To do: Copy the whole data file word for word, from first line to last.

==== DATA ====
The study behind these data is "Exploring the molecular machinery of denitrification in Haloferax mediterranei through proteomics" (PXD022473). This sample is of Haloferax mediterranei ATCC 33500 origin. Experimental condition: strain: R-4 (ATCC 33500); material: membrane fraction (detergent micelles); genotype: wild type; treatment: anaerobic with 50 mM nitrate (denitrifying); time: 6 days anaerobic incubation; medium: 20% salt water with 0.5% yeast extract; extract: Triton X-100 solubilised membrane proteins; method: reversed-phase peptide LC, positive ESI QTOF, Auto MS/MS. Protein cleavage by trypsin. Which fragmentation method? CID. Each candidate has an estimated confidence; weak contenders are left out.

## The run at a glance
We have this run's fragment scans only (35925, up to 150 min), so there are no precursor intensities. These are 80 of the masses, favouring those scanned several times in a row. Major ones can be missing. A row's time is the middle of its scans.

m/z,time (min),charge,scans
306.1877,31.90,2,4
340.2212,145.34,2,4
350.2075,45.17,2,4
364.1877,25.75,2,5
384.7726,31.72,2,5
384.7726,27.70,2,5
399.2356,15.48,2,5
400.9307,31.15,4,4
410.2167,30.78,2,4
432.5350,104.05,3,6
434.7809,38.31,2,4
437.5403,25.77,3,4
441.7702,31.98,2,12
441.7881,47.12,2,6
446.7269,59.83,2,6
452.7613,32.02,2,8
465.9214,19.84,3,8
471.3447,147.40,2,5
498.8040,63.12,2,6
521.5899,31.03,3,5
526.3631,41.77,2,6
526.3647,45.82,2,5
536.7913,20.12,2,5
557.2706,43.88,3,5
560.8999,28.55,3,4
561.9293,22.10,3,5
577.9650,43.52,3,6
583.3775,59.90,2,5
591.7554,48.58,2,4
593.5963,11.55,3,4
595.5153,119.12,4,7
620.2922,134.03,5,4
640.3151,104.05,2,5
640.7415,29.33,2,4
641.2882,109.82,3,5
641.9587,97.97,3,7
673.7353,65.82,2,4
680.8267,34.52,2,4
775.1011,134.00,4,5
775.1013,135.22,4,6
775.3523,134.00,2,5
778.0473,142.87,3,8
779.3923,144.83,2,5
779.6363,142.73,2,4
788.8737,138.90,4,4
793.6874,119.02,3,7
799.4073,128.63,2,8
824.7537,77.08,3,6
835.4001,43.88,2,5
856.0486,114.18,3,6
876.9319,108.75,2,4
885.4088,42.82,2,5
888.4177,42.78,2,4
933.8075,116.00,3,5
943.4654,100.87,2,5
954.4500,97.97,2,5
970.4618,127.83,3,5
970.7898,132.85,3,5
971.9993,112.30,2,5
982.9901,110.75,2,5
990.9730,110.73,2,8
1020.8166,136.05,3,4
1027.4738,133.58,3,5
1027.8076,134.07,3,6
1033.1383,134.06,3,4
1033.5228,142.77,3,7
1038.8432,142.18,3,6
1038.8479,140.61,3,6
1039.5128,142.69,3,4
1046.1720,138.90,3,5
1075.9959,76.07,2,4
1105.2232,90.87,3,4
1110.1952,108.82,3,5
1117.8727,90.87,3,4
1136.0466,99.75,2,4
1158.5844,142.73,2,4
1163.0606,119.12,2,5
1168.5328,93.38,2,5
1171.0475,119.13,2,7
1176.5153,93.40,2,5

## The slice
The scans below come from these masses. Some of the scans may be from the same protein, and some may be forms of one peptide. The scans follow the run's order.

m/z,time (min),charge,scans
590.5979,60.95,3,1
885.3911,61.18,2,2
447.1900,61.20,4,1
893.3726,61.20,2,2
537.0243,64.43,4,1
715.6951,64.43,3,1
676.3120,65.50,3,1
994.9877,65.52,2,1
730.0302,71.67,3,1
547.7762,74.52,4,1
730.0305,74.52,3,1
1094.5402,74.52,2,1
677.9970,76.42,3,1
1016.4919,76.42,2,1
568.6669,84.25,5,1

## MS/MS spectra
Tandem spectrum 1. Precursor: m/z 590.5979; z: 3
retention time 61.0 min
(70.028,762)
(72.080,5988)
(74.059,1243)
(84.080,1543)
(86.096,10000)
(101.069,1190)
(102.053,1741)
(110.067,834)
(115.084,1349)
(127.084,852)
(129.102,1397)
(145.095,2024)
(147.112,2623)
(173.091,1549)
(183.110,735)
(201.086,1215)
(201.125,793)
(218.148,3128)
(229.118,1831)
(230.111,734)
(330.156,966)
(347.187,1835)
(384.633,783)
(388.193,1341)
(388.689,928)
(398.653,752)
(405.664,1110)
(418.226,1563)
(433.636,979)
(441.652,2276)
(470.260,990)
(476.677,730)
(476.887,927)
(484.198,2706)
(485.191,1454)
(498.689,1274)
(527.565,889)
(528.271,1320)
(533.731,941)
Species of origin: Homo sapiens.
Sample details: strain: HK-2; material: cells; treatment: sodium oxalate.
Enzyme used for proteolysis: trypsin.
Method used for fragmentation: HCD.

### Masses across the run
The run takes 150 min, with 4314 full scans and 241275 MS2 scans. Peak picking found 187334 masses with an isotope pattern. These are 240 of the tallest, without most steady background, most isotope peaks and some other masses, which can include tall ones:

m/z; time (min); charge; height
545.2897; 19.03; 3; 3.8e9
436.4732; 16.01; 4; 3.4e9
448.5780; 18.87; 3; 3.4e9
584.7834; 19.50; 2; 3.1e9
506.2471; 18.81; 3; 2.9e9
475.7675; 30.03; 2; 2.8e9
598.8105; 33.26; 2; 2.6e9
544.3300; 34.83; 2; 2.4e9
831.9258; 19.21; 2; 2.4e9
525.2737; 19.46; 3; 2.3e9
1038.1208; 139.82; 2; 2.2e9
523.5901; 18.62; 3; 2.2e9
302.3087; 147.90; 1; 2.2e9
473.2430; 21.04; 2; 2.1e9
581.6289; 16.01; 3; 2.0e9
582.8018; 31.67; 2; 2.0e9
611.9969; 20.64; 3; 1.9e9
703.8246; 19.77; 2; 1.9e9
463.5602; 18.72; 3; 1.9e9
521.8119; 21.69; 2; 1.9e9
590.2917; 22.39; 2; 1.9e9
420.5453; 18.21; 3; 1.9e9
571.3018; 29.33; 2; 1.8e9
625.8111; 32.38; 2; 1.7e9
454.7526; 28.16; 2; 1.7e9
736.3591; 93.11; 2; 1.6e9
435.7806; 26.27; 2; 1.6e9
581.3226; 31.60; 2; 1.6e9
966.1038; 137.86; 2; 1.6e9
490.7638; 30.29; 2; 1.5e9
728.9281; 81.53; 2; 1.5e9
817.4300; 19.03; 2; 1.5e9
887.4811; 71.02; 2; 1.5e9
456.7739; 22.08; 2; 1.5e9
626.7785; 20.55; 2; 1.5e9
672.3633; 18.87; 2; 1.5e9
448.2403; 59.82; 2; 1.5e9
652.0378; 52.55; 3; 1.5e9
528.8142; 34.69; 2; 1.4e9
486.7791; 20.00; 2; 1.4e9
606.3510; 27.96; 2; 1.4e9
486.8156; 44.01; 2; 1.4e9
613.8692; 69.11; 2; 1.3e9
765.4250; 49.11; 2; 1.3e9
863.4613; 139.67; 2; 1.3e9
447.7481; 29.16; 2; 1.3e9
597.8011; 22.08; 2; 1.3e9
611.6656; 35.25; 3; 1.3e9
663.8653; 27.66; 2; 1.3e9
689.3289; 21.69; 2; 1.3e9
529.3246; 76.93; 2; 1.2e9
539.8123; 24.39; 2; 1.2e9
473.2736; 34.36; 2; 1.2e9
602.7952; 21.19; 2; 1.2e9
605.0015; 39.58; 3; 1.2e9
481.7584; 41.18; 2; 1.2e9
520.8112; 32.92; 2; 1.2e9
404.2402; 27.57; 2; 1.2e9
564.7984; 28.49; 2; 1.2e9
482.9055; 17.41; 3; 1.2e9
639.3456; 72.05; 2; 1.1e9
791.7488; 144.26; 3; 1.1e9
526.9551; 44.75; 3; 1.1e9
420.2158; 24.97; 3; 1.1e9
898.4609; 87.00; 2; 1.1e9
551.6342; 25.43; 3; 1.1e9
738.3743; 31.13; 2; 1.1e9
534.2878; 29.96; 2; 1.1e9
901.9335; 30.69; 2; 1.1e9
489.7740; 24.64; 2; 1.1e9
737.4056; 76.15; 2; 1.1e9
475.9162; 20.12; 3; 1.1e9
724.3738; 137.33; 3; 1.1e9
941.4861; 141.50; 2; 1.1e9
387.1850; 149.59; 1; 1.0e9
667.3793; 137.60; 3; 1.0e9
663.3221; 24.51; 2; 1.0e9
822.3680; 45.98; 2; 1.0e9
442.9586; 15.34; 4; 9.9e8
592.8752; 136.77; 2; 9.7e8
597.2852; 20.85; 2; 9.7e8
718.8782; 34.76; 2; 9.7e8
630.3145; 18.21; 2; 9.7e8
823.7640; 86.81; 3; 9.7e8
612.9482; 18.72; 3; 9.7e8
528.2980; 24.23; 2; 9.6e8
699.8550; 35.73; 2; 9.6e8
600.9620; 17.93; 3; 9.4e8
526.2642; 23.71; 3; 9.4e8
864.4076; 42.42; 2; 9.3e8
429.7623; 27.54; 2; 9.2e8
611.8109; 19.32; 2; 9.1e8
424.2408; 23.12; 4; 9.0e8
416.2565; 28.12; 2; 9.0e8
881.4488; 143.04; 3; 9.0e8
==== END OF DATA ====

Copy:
The study behind these data is "Exploring the molecular machinery of denitrification in Haloferax mediterranei through proteomics" (PXD022473). This sample is of Haloferax mediterranei ATCC 33500 origin. Experimental condition: strain: R-4 (ATCC 33500); material: membrane fraction (detergent micelles); genotype: wild type; treatment: anaerobic with 50 mM nitrate (denitrifying); time: 6 days anaerobic incubation; medium: 20% salt water with 0.5% yeast extract; extract: Triton X-100 solubilised membrane proteins; method: reversed-phase peptide LC, positive ESI QTOF, Auto MS/MS. Protein cleavage by trypsin. Which fragmentation method? CID. Each candidate has an estimated confidence; weak contenders are left out.

## The run at a glance
We have this run's fragment scans only (35925, up to 150 min), so there are no precursor intensities. These are 80 of the masses, favouring those scanned several times in a row. Major ones can be missing. A row's time is the middle of its scans.

m/z,time (min),charge,scans
306.1877,31.90,2,4
340.2212,145.34,2,4
350.2075,45.17,2,4
364.1877,25.75,2,5
384.7726,31.72,2,5
384.7726,27.70,2,5
399.2356,15.48,2,5
400.9307,31.15,4,4
410.2167,30.78,2,4
432.5350,104.05,3,6
434.7809,38.31,2,4
437.5403,25.77,3,4
441.7702,31.98,2,12
441.7881,47.12,2,6
446.7269,59.83,2,6
452.7613,32.02,2,8
465.9214,19.84,3,8
471.3447,147.40,2,5
498.8040,63.12,2,6
521.5899,31.03,3,5
526.3631,41.77,2,6
526.3647,45.82,2,5
536.7913,20.12,2,5
557.2706,43.88,3,5
560.8999,28.55,3,4
561.9293,22.10,3,5
577.9650,43.52,3,6
583.3775,59.90,2,5
591.7554,48.58,2,4
593.5963,11.55,3,4
595.5153,119.12,4,7
620.2922,134.03,5,4
640.3151,104.05,2,5
640.7415,29.33,2,4
641.2882,109.82,3,5
641.9587,97.97,3,7
673.7353,65.82,2,4
680.8267,34.52,2,4
775.1011,134.00,4,5
775.1013,135.22,4,6
775.3523,134.00,2,5
778.0473,142.87,3,8
779.3923,144.83,2,5
779.6363,142.73,2,4
788.8737,138.90,4,4
793.6874,119.02,3,7
799.4073,128.63,2,8
824.7537,77.08,3,6
835.4001,43.88,2,5
856.0486,114.18,3,6
876.9319,108.75,2,4
885.4088,42.82,2,5
888.4177,42.78,2,4
933.8075,116.00,3,5
943.4654,100.87,2,5
954.4500,97.97,2,5
970.4618,127.83,3,5
970.7898,132.85,3,5
971.9993,112.30,2,5
982.9901,110.75,2,5
990.9730,110.73,2,8
1020.8166,136.05,3,4
1027.4738,133.58,3,5
1027.8076,134.07,3,6
1033.1383,134.06,3,4
1033.5228,142.77,3,7
1038.8432,142.18,3,6
1038.8479,140.61,3,6
1039.5128,142.69,3,4
1046.1720,138.90,3,5
1075.9959,76.07,2,4
1105.2232,90.87,3,4
1110.1952,108.82,3,5
1117.8727,90.87,3,4
1136.0466,99.75,2,4
1158.5844,142.73,2,4
1163.0606,119.12,2,5
1168.5328,93.38,2,5
1171.0475,119.13,2,7
1176.5153,93.40,2,5

## The slice
The scans below come from these masses. Some of the scans may be from the same protein, and some may be forms of one peptide. The scans follow the run's order.

m/z,time (min),charge,scans
590.5979,60.95,3,1
885.3911,61.18,2,2
447.1900,61.20,4,1
893.3726,61.20,2,2
537.0243,64.43,4,1
715.6951,64.43,3,1
676.3120,65.50,3,1
994.9877,65.52,2,1
730.0302,71.67,3,1
547.7762,74.52,4,1
730.0305,74.52,3,1
1094.5402,74.52,2,1
677.9970,76.42,3,1
1016.4919,76.42,2,1
568.6669,84.25,5,1

## MS/MS spectra
Tandem spectrum 1. Precursor: m/z 590.5979; z: 3
retention time 61.0 min
(70.028,762)
(72.080,5988)
(74.059,1243)
(84.080,1543)
(86.096,10000)
(101.069,1190)
(102.053,1741)
(110.067,834)
(115.084,1349)
(127.084,852)
(129.102,1397)
(145.095,2024)
(147.112,2623)
(173.091,1549)
(183.110,735)
(201.086,1215)
(201.125,793)
(218.148,3128)
(229.118,1831)
(230.111,734)
(330.156,966)
(347.187,1835)
(384.633,783)
(388.193,1341)
(388.689,928)
(398.653,752)
(405.664,1110)
(418.226,1563)
(433.636,979)
(441.652,2276)
(470.260,990)
(476.677,730)
(476.887,927)
(484.198,2706)
(485.191,1454)
(498.689,1274)
(527.565,889)
(528.271,1320)
(533.731,941)
Species of origin: Homo sapiens.
Sample details: strain: HK-2; material: cells; treatment: sodium oxalate.
Enzyme used for proteolysis: trypsin.
Method used for fragmentation: HCD.

### Masses across the run
The run takes 150 min, with 4314 full scans and 241275 MS2 scans. Peak picking found 187334 masses with an isotope pattern. These are 240 of the tallest, without most steady background, most isotope peaks and some other masses, which can include tall ones:

m/z; time (min); charge; height
545.2897; 19.03; 3; 3.8e9
436.4732; 16.01; 4; 3.4e9
448.5780; 18.87; 3; 3.4e9
584.7834; 19.50; 2; 3.1e9
506.2471; 18.81; 3; 2.9e9
475.7675; 30.03; 2; 2.8e9
598.8105; 33.26; 2; 2.6e9
544.3300; 34.83; 2; 2.4e9
831.9258; 19.21; 2; 2.4e9
525.2737; 19.46; 3; 2.3e9
1038.1208; 139.82; 2; 2.2e9
523.5901; 18.62; 3; 2.2e9
302.3087; 147.90; 1; 2.2e9
473.2430; 21.04; 2; 2.1e9
581.6289; 16.01; 3; 2.0e9
582.8018; 31.67; 2; 2.0e9
611.9969; 20.64; 3; 1.9e9
703.8246; 19.77; 2; 1.9e9
463.5602; 18.72; 3; 1.9e9
521.8119; 21.69; 2; 1.9e9
590.2917; 22.39; 2; 1.9e9
420.5453; 18.21; 3; 1.9e9
571.3018; 29.33; 2; 1.8e9
625.8111; 32.38; 2; 1.7e9
454.7526; 28.16; 2; 1.7e9
736.3591; 93.11; 2; 1.6e9
435.7806; 26.27; 2; 1.6e9
581.3226; 31.60; 2; 1.6e9
966.1038; 137.86; 2; 1.6e9
490.7638; 30.29; 2; 1.5e9
728.9281; 81.53; 2; 1.5e9
817.4300; 19.03; 2; 1.5e9
887.4811; 71.02; 2; 1.5e9
456.7739; 22.08; 2; 1.5e9
626.7785; 20.55; 2; 1.5e9
672.3633; 18.87; 2; 1.5e9
448.2403; 59.82; 2; 1.5e9
652.0378; 52.55; 3; 1.5e9
528.8142; 34.69; 2; 1.4e9
486.7791; 20.00; 2; 1.4e9
606.3510; 27.96; 2; 1.4e9
486.8156; 44.01; 2; 1.4e9
613.8692; 69.11; 2; 1.3e9
765.4250; 49.11; 2; 1.3e9
863.4613; 139.67; 2; 1.3e9
447.7481; 29.16; 2; 1.3e9
597.8011; 22.08; 2; 1.3e9
611.6656; 35.25; 3; 1.3e9
663.8653; 27.66; 2; 1.3e9
689.3289; 21.69; 2; 1.3e9
529.3246; 76.93; 2; 1.2e9
539.8123; 24.39; 2; 1.2e9
473.2736; 34.36; 2; 1.2e9
602.7952; 21.19; 2; 1.2e9
605.0015; 39.58; 3; 1.2e9
481.7584; 41.18; 2; 1.2e9
520.8112; 32.92; 2; 1.2e9
404.2402; 27.57; 2; 1.2e9
564.7984; 28.49; 2; 1.2e9
482.9055; 17.41; 3; 1.2e9
639.3456; 72.05; 2; 1.1e9
791.7488; 144.26; 3; 1.1e9
526.9551; 44.75; 3; 1.1e9
420.2158; 24.97; 3; 1.1e9
898.4609; 87.00; 2; 1.1e9
551.6342; 25.43; 3; 1.1e9
738.3743; 31.13; 2; 1.1e9
534.2878; 29.96; 2; 1.1e9
901.9335; 30.69; 2; 1.1e9
489.7740; 24.64; 2; 1.1e9
737.4056; 76.15; 2; 1.1e9
475.9162; 20.12; 3; 1.1e9
724.3738; 137.33; 3; 1.1e9
941.4861; 141.50; 2; 1.1e9
387.1850; 149.59; 1; 1.0e9
667.3793; 137.60; 3; 1.0e9
663.3221; 24.51; 2; 1.0e9
822.3680; 45.98; 2; 1.0e9
442.9586; 15.34; 4; 9.9e8
592.8752; 136.77; 2; 9.7e8
597.2852; 20.85; 2; 9.7e8
718.8782; 34.76; 2; 9.7e8
630.3145; 18.21; 2; 9.7e8
823.7640; 86.81; 3; 9.7e8
612.9482; 18.72; 3; 9.7e8
528.2980; 24.23; 2; 9.6e8
699.8550; 35.73; 2; 9.6e8
600.9620; 17.93; 3; 9.4e8
526.2642; 23.71; 3; 9.4e8
864.4076; 42.42; 2; 9.3e8
429.7623; 27.54; 2; 9.2e8
611.8109; 19.32; 2; 9.1e8
424.2408; 23.12; 4; 9.0e8
416.2565; 28.12; 2; 9.0e8
881.4488; 143.04; 3; 9.0e8